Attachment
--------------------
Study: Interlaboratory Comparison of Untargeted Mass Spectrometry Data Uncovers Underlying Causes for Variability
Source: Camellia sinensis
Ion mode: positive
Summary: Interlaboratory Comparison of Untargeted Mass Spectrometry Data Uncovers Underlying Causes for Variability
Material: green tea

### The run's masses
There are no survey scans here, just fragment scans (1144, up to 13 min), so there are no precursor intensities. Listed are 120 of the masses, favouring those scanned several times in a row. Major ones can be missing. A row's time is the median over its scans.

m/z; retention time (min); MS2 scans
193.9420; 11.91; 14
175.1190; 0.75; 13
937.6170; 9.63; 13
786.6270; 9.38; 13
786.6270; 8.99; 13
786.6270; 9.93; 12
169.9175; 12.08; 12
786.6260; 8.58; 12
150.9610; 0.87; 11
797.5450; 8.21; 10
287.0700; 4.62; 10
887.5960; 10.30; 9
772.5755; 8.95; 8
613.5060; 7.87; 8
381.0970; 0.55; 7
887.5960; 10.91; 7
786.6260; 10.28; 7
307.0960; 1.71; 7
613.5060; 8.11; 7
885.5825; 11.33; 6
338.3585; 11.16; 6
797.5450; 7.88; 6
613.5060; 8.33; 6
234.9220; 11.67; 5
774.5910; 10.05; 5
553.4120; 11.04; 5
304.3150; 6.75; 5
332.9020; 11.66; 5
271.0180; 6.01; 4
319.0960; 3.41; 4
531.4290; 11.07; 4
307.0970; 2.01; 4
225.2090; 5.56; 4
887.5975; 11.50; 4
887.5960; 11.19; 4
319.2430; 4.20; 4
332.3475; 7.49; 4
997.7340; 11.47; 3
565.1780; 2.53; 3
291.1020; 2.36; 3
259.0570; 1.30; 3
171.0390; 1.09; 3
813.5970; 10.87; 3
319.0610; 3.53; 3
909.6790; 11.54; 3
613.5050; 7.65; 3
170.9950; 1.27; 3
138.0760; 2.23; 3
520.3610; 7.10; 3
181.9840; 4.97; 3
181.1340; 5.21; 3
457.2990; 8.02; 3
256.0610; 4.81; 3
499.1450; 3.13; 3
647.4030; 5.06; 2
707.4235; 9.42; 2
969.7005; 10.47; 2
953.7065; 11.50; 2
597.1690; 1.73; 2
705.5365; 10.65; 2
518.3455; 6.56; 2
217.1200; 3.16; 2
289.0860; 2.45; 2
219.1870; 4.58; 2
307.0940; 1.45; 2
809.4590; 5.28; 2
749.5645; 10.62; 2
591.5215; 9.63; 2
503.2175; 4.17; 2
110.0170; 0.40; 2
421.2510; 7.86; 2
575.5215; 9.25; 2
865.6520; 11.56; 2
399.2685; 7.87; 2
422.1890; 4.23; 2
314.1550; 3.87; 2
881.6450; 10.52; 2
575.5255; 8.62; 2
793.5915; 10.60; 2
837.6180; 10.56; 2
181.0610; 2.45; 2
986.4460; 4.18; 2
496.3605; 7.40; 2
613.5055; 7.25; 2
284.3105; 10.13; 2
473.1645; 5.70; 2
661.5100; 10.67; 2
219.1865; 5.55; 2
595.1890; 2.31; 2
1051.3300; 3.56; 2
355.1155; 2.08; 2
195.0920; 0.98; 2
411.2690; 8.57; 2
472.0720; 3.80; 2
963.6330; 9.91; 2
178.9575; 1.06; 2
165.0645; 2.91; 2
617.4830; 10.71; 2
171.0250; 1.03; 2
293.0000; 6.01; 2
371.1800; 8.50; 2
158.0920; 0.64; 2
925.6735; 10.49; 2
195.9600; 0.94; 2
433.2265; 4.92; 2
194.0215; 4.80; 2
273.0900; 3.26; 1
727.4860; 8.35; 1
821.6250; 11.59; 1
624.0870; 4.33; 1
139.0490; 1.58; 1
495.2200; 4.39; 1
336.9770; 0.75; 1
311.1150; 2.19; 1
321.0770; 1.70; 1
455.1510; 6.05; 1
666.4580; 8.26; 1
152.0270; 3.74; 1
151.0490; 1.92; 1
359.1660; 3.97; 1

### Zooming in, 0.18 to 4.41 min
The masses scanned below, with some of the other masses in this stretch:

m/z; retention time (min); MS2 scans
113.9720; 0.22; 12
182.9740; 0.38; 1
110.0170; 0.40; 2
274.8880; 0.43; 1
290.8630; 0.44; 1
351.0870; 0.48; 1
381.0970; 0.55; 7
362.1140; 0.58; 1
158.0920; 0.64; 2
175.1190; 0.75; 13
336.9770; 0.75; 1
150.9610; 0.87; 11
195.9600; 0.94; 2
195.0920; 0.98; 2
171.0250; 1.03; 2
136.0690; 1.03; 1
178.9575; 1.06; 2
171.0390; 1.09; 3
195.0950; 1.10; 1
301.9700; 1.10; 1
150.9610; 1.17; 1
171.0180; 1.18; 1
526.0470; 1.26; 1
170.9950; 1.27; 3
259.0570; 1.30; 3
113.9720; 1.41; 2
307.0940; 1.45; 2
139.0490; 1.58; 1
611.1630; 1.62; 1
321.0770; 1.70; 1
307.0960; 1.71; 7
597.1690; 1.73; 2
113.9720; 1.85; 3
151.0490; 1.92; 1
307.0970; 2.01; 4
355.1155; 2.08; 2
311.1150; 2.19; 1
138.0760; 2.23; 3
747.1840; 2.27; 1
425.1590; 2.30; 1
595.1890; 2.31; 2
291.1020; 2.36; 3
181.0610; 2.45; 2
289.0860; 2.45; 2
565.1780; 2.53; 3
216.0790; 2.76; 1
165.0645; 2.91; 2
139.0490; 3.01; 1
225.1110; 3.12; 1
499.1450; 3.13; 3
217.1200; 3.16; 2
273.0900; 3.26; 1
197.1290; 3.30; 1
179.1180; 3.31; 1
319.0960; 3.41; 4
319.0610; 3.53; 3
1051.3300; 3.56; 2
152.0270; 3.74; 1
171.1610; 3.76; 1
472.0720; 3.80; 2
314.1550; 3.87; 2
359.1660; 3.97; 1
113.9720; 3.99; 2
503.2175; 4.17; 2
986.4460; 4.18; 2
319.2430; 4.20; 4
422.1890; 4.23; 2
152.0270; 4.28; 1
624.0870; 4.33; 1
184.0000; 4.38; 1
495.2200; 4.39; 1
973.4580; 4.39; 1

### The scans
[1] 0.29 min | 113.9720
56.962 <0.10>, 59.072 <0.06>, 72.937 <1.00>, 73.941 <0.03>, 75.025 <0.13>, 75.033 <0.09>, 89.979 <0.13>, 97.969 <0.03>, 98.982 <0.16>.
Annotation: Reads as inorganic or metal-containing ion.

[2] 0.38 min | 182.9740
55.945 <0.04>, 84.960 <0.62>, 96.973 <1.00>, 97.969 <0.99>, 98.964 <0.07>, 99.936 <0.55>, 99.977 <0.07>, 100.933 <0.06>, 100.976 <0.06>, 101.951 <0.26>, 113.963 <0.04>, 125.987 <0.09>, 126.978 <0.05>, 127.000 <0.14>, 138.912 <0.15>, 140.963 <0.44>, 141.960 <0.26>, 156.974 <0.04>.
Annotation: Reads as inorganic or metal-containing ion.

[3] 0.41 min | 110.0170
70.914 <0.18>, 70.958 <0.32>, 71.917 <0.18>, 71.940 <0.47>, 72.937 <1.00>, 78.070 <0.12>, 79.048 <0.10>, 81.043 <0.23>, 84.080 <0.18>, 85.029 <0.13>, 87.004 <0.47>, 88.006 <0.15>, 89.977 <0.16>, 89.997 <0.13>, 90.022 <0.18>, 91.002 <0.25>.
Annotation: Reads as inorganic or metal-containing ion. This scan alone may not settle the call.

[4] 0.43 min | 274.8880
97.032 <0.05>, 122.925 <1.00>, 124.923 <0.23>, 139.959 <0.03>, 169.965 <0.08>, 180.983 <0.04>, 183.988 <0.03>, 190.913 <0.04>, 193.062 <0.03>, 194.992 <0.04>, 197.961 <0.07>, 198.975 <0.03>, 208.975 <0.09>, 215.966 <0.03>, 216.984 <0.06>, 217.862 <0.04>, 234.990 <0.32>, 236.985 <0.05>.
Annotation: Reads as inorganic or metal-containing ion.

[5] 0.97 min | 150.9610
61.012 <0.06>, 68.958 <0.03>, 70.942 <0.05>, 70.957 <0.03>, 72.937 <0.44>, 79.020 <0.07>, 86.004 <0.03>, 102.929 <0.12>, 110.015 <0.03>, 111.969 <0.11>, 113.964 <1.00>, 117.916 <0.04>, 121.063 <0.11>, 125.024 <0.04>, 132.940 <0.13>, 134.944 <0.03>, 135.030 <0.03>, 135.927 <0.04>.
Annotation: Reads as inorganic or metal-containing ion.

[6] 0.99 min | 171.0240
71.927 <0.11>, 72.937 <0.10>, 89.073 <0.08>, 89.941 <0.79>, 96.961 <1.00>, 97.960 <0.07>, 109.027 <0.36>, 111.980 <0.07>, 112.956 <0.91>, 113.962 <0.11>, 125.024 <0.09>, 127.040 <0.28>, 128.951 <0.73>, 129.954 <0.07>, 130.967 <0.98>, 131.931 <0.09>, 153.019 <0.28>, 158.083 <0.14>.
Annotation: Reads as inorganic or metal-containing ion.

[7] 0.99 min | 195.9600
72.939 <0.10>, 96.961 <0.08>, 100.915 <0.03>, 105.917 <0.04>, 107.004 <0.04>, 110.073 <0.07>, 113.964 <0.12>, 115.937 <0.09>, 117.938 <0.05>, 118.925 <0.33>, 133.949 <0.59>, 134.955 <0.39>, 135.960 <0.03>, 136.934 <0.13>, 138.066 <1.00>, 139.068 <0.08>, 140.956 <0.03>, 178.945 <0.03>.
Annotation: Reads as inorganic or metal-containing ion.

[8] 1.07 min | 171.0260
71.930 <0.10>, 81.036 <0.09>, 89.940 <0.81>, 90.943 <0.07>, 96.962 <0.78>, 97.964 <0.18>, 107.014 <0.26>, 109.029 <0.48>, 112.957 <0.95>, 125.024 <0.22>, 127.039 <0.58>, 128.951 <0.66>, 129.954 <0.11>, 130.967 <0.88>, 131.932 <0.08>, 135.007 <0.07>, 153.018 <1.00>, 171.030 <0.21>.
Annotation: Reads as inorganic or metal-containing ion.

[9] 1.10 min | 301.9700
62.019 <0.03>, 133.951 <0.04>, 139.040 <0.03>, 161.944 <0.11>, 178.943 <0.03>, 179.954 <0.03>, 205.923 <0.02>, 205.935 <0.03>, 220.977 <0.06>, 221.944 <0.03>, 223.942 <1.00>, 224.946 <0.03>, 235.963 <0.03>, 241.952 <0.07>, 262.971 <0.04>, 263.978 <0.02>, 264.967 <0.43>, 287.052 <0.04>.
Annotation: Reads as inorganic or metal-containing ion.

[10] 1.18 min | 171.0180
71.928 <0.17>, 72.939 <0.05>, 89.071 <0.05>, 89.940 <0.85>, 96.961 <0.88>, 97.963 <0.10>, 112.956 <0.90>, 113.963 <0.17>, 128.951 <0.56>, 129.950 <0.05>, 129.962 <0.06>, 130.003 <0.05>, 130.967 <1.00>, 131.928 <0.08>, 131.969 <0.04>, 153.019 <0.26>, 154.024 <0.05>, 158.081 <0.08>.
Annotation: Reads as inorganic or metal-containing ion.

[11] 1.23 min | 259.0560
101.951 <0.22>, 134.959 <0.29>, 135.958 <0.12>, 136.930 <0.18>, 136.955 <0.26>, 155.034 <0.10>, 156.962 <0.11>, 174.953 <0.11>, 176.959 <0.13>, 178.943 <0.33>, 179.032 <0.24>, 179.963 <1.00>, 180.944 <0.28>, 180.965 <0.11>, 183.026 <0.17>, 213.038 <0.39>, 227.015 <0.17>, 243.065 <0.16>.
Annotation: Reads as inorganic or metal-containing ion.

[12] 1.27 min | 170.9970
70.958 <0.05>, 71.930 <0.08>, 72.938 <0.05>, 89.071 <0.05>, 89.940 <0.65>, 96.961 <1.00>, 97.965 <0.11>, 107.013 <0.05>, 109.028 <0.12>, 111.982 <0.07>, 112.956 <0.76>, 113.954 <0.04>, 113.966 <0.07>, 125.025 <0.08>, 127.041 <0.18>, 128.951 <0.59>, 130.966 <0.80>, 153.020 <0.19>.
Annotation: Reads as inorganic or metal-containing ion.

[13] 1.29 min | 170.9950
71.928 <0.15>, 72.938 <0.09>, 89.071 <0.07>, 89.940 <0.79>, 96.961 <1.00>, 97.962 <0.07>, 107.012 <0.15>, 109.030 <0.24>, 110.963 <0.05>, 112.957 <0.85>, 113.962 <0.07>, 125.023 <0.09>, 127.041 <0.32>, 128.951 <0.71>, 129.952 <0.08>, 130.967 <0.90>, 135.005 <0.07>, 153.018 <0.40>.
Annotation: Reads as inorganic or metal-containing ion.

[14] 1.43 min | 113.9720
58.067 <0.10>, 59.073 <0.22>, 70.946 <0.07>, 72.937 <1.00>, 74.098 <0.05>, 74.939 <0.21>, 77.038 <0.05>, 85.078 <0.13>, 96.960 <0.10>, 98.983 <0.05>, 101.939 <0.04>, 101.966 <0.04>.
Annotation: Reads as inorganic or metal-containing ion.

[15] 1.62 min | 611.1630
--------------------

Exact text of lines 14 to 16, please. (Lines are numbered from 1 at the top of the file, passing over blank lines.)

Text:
786.6270; 9.93; 12
169.9175; 12.08; 12
786.6260; 8.58; 12